By Krishan Gopaul & Johan Palmberg*
- The risk of stagflation has increased materially since we addressed the topic last year
- Europe appears to be at greater risk than the US, due to higher exposure to soaring commodity prices and a weaker economic position, but alarm bells could soon ring across the Atlantic, too
- Year-to-date, gold has performed well, arguably reflecting the Ukraine crisis and the ongoing reflationary environment
- But should stagflation become widespread it could provide further support for gold as a diversifier and risk hedge
Last year, we wrote a report on the risk of stagflation. At the time of writing, we didn’t envision a return to 1970s stagflation – low growth, rampant inflation and high unemployment – but a milder version, absent high unemployment but where household and corporate ‘margins’ are still squeezed by soaring costs and lower income. That view seems now optimistic.
Economic risks appear more acute, particularly in Europe. The durable goods-driven recovery has morphed into one powered by service spending – less beneficial to the region, given its high reliance on manufacturing. Money supply growth has also slowed markedly, often a reliable harbinger of weaker business confidence and activity. This has been exacerbated by the Ukraine crisis causing a surge in the price of essential commodities such as natural gas (Chart 1). At its most recent meeting, the ECB actually discussed the possibility of a stagflationary shock, even if it doesn’t expect outright stagflation.
Chart 1: Europe has faced significantly higher energy prices compared to the US
Monthly natural gas price*
*Data to 28 February 2022.
Source: Bloomberg, World Bank, World Gold Council
Contrast this with the US. Although inflation has been setting successive multi-decade records for nigh on a year, both hard and soft economic data are still firmly in expansion territory. This is still a reflationary environment. But events can unfold quickly and some indicators point to the risks of a slowdown alongside soaring prices: The US Treasury yield curve has been flattening at an alarming rate across a number of tenors and consumer sentiment is at a ten-year low (Chart 2). In addition, the Atlanta Fed’s GDP now estimate puts growth at 0.5% in Q1 2022.1 Should current conditions drag on, the risk of a stagflationary squeeze will rise materially.
Chart 2: Sentiment and GDP are not telling the same story
*Data to 31 December 2021
Source: Bloomberg, World Gold Council
‘Stagflationary’ environment painful for risk assets… gold to the rescue
Of the four business cycle phases since 1973, stagflation is the one that is most supportive for gold and conversely the worst for risk assets (Table 1).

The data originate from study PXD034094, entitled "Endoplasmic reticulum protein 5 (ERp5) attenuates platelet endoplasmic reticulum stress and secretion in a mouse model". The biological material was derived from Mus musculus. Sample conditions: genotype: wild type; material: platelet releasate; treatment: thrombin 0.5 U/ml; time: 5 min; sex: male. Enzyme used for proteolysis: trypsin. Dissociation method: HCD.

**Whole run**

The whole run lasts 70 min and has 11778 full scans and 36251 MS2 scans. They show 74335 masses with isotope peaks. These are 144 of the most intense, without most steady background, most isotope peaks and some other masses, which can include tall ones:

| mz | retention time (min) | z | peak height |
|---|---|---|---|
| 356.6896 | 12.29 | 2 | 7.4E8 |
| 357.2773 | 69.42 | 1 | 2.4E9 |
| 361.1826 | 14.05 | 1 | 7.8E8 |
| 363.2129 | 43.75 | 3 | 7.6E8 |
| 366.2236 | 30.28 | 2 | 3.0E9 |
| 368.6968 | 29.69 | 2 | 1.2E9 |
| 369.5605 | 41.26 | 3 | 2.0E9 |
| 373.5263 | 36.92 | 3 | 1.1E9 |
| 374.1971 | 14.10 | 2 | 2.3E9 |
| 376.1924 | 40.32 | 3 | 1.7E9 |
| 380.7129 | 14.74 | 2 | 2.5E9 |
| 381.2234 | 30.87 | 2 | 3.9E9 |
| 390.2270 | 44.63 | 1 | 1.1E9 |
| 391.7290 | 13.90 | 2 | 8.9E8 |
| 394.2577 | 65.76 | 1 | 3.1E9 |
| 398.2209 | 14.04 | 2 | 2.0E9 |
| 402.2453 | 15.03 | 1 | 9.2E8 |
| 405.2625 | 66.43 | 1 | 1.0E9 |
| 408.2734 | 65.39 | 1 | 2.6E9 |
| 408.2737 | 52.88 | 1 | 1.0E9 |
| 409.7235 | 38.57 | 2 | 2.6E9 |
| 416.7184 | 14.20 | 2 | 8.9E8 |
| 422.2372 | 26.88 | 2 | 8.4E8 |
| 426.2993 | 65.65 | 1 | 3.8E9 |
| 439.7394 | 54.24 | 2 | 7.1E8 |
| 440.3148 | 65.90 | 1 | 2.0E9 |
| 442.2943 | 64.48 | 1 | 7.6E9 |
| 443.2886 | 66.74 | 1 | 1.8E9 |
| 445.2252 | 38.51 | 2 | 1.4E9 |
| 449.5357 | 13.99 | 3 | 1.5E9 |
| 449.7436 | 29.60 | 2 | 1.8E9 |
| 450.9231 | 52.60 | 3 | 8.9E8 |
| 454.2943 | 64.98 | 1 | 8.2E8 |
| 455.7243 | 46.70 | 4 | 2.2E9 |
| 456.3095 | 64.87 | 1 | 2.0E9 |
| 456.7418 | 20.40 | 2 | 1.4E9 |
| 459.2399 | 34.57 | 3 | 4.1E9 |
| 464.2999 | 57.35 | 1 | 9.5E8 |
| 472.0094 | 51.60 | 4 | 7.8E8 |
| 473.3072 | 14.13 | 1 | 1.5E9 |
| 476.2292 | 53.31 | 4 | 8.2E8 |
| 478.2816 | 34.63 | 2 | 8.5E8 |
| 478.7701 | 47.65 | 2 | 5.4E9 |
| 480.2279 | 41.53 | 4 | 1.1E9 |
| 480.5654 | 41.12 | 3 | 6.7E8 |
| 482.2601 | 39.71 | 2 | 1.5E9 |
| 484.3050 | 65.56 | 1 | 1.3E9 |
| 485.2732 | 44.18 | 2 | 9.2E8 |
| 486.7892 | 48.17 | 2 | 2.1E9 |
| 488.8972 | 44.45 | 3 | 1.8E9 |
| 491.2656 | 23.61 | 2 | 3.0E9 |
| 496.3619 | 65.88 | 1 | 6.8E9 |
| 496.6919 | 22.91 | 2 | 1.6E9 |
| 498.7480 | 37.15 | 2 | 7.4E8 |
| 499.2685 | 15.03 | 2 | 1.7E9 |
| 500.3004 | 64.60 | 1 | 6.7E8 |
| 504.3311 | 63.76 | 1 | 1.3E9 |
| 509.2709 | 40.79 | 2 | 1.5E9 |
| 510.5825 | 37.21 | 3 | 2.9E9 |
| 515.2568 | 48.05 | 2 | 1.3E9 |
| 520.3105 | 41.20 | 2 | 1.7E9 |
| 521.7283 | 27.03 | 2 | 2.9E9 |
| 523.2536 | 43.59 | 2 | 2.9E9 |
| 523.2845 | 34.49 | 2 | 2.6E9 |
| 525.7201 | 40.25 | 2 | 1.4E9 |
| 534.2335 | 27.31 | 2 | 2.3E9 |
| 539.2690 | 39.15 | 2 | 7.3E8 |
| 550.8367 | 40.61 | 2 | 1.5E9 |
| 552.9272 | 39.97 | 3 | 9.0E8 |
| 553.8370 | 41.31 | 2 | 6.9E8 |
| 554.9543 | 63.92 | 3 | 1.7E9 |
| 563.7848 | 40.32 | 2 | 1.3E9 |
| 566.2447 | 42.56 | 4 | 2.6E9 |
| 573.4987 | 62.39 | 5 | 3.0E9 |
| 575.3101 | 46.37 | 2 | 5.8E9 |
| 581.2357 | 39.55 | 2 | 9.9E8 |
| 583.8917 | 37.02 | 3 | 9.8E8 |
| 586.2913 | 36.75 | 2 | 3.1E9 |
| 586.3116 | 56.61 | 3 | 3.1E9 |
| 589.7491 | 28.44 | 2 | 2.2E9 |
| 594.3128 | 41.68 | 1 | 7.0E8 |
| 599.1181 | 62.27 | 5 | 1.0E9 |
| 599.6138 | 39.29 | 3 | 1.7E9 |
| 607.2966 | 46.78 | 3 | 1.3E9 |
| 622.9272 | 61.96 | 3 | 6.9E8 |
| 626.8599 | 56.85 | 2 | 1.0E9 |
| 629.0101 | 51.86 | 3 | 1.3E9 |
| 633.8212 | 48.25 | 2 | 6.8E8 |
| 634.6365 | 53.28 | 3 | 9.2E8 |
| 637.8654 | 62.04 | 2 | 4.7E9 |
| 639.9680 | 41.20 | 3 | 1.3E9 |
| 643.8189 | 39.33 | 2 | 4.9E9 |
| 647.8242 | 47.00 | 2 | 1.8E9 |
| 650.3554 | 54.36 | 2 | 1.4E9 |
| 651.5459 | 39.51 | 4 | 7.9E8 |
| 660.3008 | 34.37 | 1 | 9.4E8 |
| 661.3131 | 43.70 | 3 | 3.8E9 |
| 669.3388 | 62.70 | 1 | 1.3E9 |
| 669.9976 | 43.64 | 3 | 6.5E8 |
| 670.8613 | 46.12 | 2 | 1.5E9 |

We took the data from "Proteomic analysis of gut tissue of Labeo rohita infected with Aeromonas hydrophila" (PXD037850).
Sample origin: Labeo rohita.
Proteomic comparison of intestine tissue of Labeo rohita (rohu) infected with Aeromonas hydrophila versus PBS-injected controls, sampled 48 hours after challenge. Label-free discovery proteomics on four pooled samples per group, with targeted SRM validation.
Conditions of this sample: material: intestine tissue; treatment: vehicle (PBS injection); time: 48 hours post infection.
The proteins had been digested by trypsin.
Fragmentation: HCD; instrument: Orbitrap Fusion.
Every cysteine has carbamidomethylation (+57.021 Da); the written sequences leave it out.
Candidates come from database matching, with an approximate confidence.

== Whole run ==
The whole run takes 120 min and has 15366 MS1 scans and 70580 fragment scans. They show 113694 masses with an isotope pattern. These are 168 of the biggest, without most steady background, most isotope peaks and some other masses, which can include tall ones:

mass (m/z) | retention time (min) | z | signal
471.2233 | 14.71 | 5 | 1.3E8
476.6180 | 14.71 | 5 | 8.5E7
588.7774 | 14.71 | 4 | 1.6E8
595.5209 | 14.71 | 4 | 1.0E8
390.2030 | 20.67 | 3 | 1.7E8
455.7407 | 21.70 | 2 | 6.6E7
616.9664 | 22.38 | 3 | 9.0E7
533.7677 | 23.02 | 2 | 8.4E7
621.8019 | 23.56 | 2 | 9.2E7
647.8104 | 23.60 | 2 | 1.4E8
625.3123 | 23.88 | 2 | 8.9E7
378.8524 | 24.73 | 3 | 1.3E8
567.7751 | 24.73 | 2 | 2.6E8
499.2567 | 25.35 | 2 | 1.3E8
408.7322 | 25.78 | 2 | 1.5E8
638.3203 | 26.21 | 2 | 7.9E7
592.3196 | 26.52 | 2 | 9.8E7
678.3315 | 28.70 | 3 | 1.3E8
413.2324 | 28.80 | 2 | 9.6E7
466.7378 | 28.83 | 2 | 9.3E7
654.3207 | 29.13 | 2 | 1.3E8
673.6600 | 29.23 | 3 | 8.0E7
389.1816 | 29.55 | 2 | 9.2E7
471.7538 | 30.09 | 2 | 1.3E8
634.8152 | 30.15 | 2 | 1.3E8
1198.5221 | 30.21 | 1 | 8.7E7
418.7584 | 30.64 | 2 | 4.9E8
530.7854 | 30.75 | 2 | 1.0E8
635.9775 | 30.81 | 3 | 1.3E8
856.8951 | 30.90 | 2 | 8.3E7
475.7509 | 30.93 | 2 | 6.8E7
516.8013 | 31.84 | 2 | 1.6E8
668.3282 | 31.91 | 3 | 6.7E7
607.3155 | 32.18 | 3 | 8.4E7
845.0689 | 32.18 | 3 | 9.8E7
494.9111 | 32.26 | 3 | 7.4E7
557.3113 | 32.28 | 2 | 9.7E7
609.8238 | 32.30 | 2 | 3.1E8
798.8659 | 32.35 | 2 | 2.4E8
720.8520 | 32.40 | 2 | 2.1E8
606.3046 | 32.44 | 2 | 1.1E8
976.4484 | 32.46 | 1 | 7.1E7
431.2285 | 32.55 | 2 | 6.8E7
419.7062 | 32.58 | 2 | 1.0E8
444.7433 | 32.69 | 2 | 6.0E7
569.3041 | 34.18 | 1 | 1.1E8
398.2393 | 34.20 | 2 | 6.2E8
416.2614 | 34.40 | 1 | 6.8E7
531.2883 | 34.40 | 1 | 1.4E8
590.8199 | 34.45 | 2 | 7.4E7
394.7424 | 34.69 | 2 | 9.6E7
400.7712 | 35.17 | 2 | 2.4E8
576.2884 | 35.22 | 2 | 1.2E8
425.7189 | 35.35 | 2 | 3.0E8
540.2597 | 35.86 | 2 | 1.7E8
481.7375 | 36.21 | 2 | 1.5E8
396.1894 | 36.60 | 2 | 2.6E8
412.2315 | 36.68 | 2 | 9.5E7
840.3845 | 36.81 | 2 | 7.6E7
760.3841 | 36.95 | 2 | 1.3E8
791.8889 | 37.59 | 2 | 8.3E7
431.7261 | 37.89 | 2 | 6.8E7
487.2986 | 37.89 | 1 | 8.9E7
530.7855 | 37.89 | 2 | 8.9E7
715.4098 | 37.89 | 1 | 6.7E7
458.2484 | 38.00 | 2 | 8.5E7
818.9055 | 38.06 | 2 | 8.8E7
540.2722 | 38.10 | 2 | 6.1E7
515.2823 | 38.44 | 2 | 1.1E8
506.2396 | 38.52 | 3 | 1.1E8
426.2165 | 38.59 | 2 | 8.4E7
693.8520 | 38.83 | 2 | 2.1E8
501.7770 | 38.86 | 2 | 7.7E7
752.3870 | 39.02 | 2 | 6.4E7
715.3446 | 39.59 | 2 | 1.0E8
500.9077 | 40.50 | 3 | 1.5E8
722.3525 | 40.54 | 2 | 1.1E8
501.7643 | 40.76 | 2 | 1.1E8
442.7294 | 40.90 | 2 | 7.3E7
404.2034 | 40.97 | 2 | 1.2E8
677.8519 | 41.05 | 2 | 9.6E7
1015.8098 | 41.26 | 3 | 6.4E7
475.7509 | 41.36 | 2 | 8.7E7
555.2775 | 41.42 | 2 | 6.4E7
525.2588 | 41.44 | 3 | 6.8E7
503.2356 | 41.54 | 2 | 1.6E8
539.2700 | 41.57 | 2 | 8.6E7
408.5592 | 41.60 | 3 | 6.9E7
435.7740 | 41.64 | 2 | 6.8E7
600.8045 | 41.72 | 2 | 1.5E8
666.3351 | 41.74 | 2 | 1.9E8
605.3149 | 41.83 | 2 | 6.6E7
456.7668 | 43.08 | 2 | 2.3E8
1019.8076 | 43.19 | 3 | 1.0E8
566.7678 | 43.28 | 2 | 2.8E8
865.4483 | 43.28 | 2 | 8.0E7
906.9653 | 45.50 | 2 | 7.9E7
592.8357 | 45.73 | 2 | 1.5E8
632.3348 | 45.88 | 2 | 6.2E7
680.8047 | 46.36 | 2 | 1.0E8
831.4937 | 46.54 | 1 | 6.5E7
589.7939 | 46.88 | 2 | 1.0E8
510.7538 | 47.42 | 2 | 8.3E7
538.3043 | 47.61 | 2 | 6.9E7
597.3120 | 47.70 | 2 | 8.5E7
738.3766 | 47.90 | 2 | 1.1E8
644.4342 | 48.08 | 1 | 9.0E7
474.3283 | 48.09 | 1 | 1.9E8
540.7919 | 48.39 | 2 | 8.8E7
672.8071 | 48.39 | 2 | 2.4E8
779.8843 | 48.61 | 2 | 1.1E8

Table 1: Gold in USD has been the best stagflation performer since 1973
Annualised average adjusted return (AAAR)2 since Q1 1973 (all figures in %)*
*As of Q2 2021. Please refer in the appendix of 'Stagflation rears its ugly head' for a detailed descriptions of the methodology.
Source: Bloomberg, World Gold Council.
Gold’s strong performance year-to-date might be following its historical track record in reflationary environments, lagging commodities initially but eventually catching up. The Ukraine crisis has undoubtedly focused more attention on gold’s hedging credentials. Whatever the motivation for the current widespread interest in gold, it is doing exactly what an effective diversifier and portfolio hedge should: providing protection when other assets are faltering.
What may also be benefiting gold here is the lacklustre performance of bonds. Consistent with reflationary periods, bonds have struggled since the start of the year. A broad index of US government bonds has fallen 6% so far and even the Russian invasion of Ukraine failed to muster more than a brief uptick before the downdraft resumed.3 If growth slows significantly and stagflation materialises, history suggests bonds should rally (and yields fall).
There are strong tailwinds for gold at the moment: equity weakness, geopolitical risk, soaring inflation. Weakness in bonds is adding further support, and we are still in a reflationary environment. Should this morph into something more stagflationary – the risk of which is rising – then history suggests it could be even better for gold.
2This measure is based on quarterly returns and is used to weight these returns according to the severity of the stagflationary phase. Please refer in the appendix of 'Stagflation rears its ugly head' for further detail.
3ICE BofA US Government and Agency Total Return Index
Krishan Gopaul is a senior analyst and Johan Palmberg is a senior quantitative analyst at the World Gold Council. The original is here.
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